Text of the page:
For the seventh consecutive year, scientists from around the world met at the Kenya Agricultural Livestock Research Organization (KALRO-Njoro) for training on “Standardization of Stem Rust Note-taking and Evaluation of Germplasm.” The week-long course (12-18 October 2015) attracted 32 participants from institutions in 12 countries, including Bangladesh, Egypt, Ethiopia, Hungary, India, Iran, Kenya, Mexico, Nepal, Pakistan, Turkey, and USA.
The course aimed to create awareness of the devastating effects of stem rust race Ug99 on global wheat production; train wheat researchers to use new approaches to fight the rust diseases (including genetics, pathology, breeding, and molecular genetics); and teach them methods for identifying, scoring, and evaluating stem rust both in the field and experimental plots. Practical sessions focused on demonstrating rust methodologies and giving participants hands-on experience in scoring the disease both in the greenhouse and the field. “They also evaluated materials from their own national programs to know the status of resistance and learned breeding approaches to develop resistant varieties,” explained Sridhar Bhavani, CIMMYT wheat pathologist/breeder and course coordinator based in Kenya.
The annual training course is part of the Durable Rust Resistance in Wheat (DRRW) project funded by the Bill and Melinda Gates Foundation and the Department for International Development (DIFD, UK), which is designed to monitor further migration of Ug99 and its variants; facilitate field screening of international germplasm; identify new sources of resistance; understand the genetic basis of resistance; develop durable, targeted breeding programs; and enhance the capacity of national programs.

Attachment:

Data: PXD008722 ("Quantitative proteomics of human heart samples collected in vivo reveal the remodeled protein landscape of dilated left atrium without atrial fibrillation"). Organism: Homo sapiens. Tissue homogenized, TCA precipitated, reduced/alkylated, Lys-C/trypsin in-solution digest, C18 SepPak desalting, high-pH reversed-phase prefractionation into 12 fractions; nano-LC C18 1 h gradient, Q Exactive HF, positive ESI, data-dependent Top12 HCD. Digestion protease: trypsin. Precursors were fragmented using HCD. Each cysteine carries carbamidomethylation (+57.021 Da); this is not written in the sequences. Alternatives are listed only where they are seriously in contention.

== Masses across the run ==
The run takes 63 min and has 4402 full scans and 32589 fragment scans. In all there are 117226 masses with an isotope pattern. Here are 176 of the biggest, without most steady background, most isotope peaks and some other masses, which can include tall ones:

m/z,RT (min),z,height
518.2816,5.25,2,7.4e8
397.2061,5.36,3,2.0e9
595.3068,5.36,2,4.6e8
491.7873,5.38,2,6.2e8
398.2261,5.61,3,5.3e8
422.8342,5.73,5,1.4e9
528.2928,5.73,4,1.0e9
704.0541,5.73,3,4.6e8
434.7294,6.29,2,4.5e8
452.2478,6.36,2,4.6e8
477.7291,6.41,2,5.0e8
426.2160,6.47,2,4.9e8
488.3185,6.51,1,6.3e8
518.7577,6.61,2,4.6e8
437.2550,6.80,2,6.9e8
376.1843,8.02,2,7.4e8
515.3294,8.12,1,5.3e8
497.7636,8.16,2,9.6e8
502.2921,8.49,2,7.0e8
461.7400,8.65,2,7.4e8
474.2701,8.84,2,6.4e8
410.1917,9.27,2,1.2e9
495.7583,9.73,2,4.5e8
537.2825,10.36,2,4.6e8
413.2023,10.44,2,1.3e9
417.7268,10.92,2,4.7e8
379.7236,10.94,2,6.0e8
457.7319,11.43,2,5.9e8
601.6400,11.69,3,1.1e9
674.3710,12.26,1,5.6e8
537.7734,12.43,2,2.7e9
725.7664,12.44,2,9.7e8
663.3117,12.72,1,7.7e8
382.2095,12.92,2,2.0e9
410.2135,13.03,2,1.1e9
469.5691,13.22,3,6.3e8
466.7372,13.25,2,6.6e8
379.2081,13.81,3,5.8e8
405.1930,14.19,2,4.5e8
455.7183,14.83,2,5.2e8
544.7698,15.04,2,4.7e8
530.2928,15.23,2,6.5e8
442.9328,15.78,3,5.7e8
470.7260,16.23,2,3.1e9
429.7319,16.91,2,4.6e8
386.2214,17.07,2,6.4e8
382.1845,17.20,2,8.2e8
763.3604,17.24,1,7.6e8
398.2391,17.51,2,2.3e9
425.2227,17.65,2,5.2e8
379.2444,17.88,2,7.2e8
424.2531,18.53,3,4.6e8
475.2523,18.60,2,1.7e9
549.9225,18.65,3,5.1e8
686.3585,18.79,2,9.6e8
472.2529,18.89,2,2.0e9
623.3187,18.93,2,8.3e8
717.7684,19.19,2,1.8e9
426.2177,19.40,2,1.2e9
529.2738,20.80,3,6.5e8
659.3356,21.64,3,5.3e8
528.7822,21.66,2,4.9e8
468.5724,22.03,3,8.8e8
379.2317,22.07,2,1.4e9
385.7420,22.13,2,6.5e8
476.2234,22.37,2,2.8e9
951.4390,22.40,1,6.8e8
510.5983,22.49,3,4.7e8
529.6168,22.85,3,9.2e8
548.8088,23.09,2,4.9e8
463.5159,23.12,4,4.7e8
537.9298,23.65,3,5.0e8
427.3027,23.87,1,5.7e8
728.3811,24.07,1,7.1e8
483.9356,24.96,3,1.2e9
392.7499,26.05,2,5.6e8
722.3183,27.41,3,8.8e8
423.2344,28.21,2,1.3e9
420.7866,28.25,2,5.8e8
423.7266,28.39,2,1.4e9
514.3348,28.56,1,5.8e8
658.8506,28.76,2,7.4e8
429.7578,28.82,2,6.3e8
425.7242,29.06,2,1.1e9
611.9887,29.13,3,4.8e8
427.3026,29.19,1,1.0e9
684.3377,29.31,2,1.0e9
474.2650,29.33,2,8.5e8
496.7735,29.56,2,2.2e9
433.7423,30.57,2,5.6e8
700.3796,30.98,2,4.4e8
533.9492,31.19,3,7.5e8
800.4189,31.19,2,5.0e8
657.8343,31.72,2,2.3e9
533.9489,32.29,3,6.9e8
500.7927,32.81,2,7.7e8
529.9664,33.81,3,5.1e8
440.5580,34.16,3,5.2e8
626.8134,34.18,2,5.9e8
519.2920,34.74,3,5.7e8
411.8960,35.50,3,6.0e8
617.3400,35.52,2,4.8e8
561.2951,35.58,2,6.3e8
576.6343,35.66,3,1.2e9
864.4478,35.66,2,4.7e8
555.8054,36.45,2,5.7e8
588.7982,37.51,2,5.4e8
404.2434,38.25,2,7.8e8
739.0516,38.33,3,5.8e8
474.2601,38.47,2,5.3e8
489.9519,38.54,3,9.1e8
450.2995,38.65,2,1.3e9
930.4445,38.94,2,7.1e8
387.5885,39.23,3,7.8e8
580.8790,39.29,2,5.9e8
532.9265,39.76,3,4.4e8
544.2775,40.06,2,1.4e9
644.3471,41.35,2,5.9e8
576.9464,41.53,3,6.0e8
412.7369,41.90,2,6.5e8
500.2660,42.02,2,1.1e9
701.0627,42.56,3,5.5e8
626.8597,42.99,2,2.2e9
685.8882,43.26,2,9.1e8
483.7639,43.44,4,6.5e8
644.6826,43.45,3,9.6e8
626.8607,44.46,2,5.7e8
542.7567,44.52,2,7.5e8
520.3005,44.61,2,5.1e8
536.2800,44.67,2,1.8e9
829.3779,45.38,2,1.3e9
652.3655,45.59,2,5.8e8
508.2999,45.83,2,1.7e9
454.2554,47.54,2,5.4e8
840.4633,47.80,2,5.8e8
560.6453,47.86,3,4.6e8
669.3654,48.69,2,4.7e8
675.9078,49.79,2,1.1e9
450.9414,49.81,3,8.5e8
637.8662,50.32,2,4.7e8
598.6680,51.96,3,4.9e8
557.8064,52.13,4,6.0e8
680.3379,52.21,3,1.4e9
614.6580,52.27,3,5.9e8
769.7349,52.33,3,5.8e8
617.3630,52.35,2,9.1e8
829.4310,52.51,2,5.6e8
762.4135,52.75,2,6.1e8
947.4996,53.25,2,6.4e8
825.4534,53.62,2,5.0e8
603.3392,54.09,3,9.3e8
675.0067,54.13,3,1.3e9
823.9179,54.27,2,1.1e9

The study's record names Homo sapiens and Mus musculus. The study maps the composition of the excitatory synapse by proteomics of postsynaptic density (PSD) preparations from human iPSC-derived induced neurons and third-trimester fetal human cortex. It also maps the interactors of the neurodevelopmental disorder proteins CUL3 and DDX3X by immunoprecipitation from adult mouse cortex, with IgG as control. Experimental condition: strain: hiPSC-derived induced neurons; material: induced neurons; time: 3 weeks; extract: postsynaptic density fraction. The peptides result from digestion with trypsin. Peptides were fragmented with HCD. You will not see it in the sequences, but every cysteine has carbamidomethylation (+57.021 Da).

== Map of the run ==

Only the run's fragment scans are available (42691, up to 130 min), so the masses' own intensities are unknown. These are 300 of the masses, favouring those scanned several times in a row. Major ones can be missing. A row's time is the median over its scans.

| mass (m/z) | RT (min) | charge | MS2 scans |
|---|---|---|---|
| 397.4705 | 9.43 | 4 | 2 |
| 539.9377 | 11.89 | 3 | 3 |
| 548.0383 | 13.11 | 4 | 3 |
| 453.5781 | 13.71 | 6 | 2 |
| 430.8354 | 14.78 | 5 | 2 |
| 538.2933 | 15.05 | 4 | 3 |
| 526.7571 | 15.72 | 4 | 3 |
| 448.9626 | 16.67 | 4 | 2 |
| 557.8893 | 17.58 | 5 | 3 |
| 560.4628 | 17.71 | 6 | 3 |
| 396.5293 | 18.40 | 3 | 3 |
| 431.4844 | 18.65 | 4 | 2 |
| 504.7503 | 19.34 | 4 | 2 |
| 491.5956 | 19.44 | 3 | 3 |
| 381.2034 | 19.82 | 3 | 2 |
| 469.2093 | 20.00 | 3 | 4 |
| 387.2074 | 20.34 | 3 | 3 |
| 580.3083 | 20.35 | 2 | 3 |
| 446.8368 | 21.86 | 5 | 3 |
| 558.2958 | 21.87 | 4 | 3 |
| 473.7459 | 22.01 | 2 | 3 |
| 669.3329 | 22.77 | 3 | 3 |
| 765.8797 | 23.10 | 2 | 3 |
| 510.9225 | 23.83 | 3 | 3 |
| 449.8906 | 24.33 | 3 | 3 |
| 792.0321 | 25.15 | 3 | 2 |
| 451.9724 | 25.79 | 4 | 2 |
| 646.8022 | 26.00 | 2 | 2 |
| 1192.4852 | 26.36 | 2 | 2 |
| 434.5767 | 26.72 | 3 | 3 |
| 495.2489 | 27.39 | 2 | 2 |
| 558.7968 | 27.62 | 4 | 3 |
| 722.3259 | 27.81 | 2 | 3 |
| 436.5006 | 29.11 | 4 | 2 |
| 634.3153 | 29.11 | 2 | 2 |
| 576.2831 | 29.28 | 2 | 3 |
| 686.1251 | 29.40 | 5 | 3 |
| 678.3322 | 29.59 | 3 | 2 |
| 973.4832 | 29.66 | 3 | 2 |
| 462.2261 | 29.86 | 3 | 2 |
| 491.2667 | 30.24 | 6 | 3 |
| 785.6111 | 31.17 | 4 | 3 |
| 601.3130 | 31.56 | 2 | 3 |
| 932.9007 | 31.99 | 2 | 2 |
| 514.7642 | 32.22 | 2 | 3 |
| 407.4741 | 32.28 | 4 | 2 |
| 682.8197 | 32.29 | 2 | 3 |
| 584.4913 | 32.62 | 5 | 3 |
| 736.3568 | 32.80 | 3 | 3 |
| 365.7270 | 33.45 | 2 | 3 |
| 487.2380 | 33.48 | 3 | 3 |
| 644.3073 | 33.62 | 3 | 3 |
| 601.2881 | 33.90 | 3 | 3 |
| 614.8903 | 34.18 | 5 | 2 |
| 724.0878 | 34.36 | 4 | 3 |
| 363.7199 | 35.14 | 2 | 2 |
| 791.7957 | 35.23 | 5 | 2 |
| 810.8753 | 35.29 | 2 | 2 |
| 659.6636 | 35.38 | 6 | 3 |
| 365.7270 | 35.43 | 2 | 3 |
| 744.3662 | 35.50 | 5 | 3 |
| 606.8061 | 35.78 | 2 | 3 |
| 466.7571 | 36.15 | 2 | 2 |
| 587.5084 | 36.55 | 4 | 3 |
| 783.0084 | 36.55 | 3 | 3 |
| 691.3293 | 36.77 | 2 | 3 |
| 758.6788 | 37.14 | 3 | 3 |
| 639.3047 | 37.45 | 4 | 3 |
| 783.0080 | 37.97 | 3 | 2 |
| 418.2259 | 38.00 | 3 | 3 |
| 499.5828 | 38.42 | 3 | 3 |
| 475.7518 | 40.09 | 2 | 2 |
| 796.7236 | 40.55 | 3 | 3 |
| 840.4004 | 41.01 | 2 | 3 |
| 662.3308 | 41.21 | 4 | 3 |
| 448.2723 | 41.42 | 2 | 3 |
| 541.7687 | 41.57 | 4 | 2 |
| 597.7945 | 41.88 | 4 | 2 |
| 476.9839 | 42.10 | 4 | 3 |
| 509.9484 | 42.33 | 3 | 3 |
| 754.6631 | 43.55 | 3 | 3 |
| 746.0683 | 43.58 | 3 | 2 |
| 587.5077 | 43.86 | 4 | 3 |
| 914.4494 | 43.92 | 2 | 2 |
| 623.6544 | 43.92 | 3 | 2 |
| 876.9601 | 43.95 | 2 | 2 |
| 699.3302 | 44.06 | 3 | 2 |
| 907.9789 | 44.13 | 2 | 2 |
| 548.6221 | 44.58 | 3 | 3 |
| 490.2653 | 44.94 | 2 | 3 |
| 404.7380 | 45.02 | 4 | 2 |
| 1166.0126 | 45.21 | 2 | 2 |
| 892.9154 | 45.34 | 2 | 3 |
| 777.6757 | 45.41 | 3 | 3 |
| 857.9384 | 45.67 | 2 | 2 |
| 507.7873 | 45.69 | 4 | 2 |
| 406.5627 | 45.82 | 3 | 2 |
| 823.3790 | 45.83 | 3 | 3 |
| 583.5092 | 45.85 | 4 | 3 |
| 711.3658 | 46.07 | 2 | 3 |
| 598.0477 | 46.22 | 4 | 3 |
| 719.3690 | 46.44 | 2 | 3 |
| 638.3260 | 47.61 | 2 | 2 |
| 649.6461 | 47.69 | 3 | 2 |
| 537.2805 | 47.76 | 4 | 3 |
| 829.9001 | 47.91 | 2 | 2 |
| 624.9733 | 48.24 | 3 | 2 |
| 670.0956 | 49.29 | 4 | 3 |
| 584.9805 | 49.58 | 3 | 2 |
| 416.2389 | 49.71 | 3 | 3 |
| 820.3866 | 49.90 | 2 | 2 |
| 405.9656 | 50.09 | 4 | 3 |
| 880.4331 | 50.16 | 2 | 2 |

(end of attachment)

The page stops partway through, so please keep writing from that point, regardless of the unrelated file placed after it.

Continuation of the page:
The course was opened by Immaculate Maina, Center Director, KALRO, Njoro, who described global efforts to combat the rusts, particularly stem rust race Ug99, which poses a great threat to wheat production and food security. She emphasized the importance of training to learn about the rust diseases and effective measures to control them and avoid epidemics. She also stressed that global partnerships and collaboration are essential for solving such challenges.
Besides the technical aspects, participants were updated on the status of wheat rusts worldwide, and how individual countries are dealing with them. Several researchers from CIMMYT, Australia, and USA delivered lectures during the training course. In this way, participants had the opportunity to interact with international scientists, while trainers learned of emerging problems from the participants.
Under the guidance of Dave Hodson, CIMMYT Senior Scientist, participants acquired hands-on experience using surveillance tools and GPS for conducting informed pathogen monitoring and surveillance, and evaluating and recording stem rust data. They also observed CIMMYT-Kenya shuttle breeding activities aimed at incorporating Ug99 resistance into CIMMYT germplasm and progress in breeding for durable adult plant resistance.
Speaking at the end of the training, Ravi Singh, Chief Wheat Breeder and Distinguished Scientist, CIMMYT, emphasized that global collaboration and networking are vital in addressing global challenges such as stem rust Ug99.
Participants acknowledged the valuable knowledge and experience shared by rust researchers including Bob McIntosh (University of Sydney), as well as CIMMYT scientists Ravi Singh, Dave Hodson, Julio Huerta, among others. As Pakistani participant Shahzad Asad said, “This training course was a perfect opportunity to evaluate materials from our countries against stem rust and update our knowledge of rust diseases, especially Ug99.”